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US Dollar, Japanese Yen Gain as FOMC Minutes Reflect Dreary GDP, Unemployment Outlooks
The US dollar and Japanese yen were amongst the stronger currencies on Wednesday, though we've seen little in the way of breakouts, as the release of the Federal Open Market Committee's (FOMC) meeting minutes from March wasn't exactly groundbreaking since there was little in the way of new details revealed. During March, the FOMC left the fed funds target range at 0.0 percent - 0.25 percent but the big surprise was that they officially announced quantitative easing efforts. The only noteworthy part of the minutes was that the FOMC staff projections for the second half of 2009 and 2010 were downgraded from the


FOMC's long-run projections for growth, unemployment, and inflation in January. While the exact revisions were not published, the minutes did say that GDP was expected to flatten out gradually over the second half of this year and then to expand slowly next year, and that this weaker trajectory of real output resulted in the projected path of the unemployment rate rising more steeply into early next year before flattening out at a high level over the rest of the year. All told, this suggests that Q3 and Q4 GDP results aren't likely to show any sort of recovery, while the unemployment rate could breach the upper range of the FOMC's projections of 9.2 percent, and perhaps reach double-digits.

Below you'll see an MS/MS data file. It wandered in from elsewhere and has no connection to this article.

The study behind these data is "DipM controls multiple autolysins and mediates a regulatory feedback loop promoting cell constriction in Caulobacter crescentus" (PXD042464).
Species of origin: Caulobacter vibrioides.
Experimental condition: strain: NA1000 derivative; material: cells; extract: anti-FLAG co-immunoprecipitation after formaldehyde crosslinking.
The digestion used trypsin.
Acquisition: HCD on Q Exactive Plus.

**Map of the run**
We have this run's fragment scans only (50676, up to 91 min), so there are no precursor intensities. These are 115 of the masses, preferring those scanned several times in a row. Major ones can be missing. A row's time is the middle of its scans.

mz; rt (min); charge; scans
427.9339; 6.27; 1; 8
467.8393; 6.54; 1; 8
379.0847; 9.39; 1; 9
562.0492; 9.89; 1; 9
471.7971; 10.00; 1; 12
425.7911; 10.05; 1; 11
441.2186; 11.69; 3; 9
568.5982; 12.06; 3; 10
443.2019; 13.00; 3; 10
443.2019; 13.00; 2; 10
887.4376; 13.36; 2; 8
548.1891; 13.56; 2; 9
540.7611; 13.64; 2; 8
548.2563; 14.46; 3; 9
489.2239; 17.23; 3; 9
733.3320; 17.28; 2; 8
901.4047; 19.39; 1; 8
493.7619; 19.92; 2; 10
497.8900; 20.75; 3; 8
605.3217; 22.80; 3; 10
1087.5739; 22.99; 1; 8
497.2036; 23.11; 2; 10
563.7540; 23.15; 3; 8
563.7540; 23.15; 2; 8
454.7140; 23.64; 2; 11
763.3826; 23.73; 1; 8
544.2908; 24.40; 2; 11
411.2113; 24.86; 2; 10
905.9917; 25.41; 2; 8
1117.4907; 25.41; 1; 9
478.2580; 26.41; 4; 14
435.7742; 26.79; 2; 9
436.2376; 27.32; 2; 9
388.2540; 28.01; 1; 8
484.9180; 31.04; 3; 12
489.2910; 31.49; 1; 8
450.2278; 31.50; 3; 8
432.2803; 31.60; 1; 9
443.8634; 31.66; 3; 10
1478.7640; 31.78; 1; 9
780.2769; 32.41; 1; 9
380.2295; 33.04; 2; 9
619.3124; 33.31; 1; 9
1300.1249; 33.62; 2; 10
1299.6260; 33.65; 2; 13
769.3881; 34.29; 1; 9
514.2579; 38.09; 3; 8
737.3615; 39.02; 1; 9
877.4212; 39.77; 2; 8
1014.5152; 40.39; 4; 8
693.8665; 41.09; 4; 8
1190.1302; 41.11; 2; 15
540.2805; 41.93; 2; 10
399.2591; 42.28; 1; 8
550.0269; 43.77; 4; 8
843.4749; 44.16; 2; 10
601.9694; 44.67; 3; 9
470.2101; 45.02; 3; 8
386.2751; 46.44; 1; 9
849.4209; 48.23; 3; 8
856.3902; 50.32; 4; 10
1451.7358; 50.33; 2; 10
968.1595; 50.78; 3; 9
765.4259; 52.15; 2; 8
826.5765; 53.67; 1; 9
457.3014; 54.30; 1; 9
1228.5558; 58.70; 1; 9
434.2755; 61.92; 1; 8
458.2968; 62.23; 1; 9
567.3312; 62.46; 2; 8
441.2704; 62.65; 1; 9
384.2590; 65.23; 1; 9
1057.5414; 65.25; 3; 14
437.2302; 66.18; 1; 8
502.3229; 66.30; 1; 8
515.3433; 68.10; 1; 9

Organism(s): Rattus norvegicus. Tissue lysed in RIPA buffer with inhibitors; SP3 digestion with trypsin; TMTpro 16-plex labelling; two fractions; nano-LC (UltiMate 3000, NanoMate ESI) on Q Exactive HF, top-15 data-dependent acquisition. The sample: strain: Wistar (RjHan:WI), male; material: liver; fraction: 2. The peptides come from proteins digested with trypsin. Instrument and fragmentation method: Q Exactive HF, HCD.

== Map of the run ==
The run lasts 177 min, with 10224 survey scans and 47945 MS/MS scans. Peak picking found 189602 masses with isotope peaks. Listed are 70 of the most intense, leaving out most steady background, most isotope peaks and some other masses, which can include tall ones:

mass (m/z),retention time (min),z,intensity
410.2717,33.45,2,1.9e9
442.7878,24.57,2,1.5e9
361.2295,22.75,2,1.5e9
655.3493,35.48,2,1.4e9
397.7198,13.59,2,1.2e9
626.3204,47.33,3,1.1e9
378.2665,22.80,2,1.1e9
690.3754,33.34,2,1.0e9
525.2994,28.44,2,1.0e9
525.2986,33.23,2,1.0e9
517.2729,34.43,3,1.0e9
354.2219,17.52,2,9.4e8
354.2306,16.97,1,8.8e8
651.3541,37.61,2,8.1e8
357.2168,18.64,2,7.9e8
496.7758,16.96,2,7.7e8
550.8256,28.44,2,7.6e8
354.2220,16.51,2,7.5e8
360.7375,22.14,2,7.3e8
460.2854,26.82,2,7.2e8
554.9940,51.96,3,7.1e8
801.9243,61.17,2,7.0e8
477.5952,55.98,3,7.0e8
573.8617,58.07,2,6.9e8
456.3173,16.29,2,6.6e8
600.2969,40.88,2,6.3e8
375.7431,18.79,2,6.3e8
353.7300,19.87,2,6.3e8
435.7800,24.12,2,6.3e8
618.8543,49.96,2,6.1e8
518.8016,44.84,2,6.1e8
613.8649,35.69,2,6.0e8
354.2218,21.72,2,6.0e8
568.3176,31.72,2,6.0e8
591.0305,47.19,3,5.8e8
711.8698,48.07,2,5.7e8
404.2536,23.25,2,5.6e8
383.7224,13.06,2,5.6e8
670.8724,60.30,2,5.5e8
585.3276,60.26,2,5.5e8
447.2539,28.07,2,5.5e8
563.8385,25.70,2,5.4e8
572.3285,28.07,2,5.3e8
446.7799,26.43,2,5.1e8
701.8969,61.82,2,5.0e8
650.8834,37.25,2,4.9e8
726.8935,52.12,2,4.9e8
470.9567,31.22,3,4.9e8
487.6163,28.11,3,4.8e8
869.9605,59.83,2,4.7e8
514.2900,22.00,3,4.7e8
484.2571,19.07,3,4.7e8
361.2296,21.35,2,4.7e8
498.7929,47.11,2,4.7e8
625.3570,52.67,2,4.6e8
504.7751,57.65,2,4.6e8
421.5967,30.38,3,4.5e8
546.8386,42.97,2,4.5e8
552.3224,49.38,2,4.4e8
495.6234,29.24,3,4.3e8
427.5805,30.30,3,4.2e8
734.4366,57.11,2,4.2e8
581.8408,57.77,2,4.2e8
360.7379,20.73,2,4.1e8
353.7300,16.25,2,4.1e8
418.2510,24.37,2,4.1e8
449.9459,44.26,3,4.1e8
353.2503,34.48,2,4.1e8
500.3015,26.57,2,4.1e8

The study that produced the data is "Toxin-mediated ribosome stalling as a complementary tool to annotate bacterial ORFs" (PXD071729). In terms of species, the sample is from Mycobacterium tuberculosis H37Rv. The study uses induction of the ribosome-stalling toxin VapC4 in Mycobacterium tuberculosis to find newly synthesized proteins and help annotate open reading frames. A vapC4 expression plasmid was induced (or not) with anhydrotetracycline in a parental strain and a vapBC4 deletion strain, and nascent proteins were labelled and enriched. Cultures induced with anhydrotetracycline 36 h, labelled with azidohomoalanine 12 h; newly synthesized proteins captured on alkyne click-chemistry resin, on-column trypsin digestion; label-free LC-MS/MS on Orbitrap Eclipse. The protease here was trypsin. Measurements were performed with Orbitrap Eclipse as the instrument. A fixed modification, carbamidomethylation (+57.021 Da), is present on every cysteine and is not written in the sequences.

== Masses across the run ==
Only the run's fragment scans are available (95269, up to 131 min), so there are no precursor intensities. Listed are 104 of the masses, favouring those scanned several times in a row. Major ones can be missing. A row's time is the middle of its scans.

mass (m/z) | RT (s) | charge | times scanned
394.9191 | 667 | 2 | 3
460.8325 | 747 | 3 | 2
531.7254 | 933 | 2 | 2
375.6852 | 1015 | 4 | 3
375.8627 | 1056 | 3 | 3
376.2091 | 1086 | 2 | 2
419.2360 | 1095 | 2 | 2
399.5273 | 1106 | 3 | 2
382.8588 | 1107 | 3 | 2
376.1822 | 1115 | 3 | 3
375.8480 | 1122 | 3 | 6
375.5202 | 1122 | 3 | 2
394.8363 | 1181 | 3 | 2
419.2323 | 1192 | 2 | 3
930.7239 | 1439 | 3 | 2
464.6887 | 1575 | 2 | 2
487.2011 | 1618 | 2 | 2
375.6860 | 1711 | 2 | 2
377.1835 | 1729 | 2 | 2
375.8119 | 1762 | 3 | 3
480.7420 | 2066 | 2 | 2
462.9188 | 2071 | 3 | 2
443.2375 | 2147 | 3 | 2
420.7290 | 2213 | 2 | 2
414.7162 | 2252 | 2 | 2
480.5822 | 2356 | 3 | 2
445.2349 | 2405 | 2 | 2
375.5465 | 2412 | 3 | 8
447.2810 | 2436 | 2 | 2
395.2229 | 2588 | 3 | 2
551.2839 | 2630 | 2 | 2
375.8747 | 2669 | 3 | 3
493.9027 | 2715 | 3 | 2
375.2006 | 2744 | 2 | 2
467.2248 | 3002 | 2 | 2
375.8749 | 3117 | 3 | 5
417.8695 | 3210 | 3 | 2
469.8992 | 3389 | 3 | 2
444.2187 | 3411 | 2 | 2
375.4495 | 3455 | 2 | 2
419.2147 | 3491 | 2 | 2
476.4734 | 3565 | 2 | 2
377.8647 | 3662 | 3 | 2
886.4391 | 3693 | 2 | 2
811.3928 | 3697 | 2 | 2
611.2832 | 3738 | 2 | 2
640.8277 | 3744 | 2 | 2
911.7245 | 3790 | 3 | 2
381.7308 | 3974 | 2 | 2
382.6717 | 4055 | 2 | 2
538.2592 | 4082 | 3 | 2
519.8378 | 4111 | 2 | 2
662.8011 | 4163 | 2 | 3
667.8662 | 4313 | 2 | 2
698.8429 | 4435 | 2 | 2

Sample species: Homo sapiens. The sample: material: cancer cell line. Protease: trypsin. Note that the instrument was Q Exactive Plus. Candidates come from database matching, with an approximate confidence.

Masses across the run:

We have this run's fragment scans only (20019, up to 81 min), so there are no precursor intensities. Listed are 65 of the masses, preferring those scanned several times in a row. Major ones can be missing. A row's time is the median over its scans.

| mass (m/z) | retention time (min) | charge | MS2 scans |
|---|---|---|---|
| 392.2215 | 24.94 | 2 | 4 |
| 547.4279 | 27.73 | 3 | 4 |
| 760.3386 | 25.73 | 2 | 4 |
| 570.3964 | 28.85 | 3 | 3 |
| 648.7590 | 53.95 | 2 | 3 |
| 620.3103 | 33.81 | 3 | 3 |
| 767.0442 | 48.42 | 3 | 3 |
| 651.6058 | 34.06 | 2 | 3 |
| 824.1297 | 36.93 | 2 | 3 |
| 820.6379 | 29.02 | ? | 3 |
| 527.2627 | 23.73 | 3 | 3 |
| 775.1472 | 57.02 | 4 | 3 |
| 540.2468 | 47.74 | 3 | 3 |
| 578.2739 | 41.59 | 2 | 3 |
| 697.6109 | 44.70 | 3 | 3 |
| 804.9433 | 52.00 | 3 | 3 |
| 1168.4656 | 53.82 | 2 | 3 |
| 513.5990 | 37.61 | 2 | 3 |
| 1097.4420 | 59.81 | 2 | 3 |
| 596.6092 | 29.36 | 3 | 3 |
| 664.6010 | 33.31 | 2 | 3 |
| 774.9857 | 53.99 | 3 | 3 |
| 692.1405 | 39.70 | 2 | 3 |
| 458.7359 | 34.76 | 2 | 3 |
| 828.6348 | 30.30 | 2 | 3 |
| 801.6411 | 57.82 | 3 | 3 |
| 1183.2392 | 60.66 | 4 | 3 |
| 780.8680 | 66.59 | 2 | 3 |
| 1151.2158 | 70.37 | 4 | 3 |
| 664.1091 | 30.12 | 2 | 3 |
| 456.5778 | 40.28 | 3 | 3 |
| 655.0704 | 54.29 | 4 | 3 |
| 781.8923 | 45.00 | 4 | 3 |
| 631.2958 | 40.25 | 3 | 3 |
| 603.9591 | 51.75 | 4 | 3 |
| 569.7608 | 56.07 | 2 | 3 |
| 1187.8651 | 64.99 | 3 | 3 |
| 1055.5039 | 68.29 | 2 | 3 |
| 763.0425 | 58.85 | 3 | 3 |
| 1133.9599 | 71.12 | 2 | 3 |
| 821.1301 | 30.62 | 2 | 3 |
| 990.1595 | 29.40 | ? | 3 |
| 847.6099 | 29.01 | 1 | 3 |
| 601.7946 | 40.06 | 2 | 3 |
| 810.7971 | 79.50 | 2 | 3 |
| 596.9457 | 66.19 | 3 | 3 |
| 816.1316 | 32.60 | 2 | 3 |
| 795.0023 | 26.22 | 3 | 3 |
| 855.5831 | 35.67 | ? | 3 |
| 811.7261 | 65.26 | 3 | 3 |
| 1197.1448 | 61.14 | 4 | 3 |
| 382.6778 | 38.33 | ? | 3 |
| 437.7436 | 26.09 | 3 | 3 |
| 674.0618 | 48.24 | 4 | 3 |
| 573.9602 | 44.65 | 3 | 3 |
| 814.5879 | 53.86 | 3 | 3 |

Looking ahead to Thursday, risk trends are likely to remain the primary driver of US dollar and Japanese yen price action. There will be a few US economic indicators on hand, including the trade balance (expected to have held steady at -$36 billion in February), the import price index (expected to have risen 0.9 percent in March, but remain down 14.7 percent from a year ago), and jobless claims (initial and continuing claims should remain near record highs).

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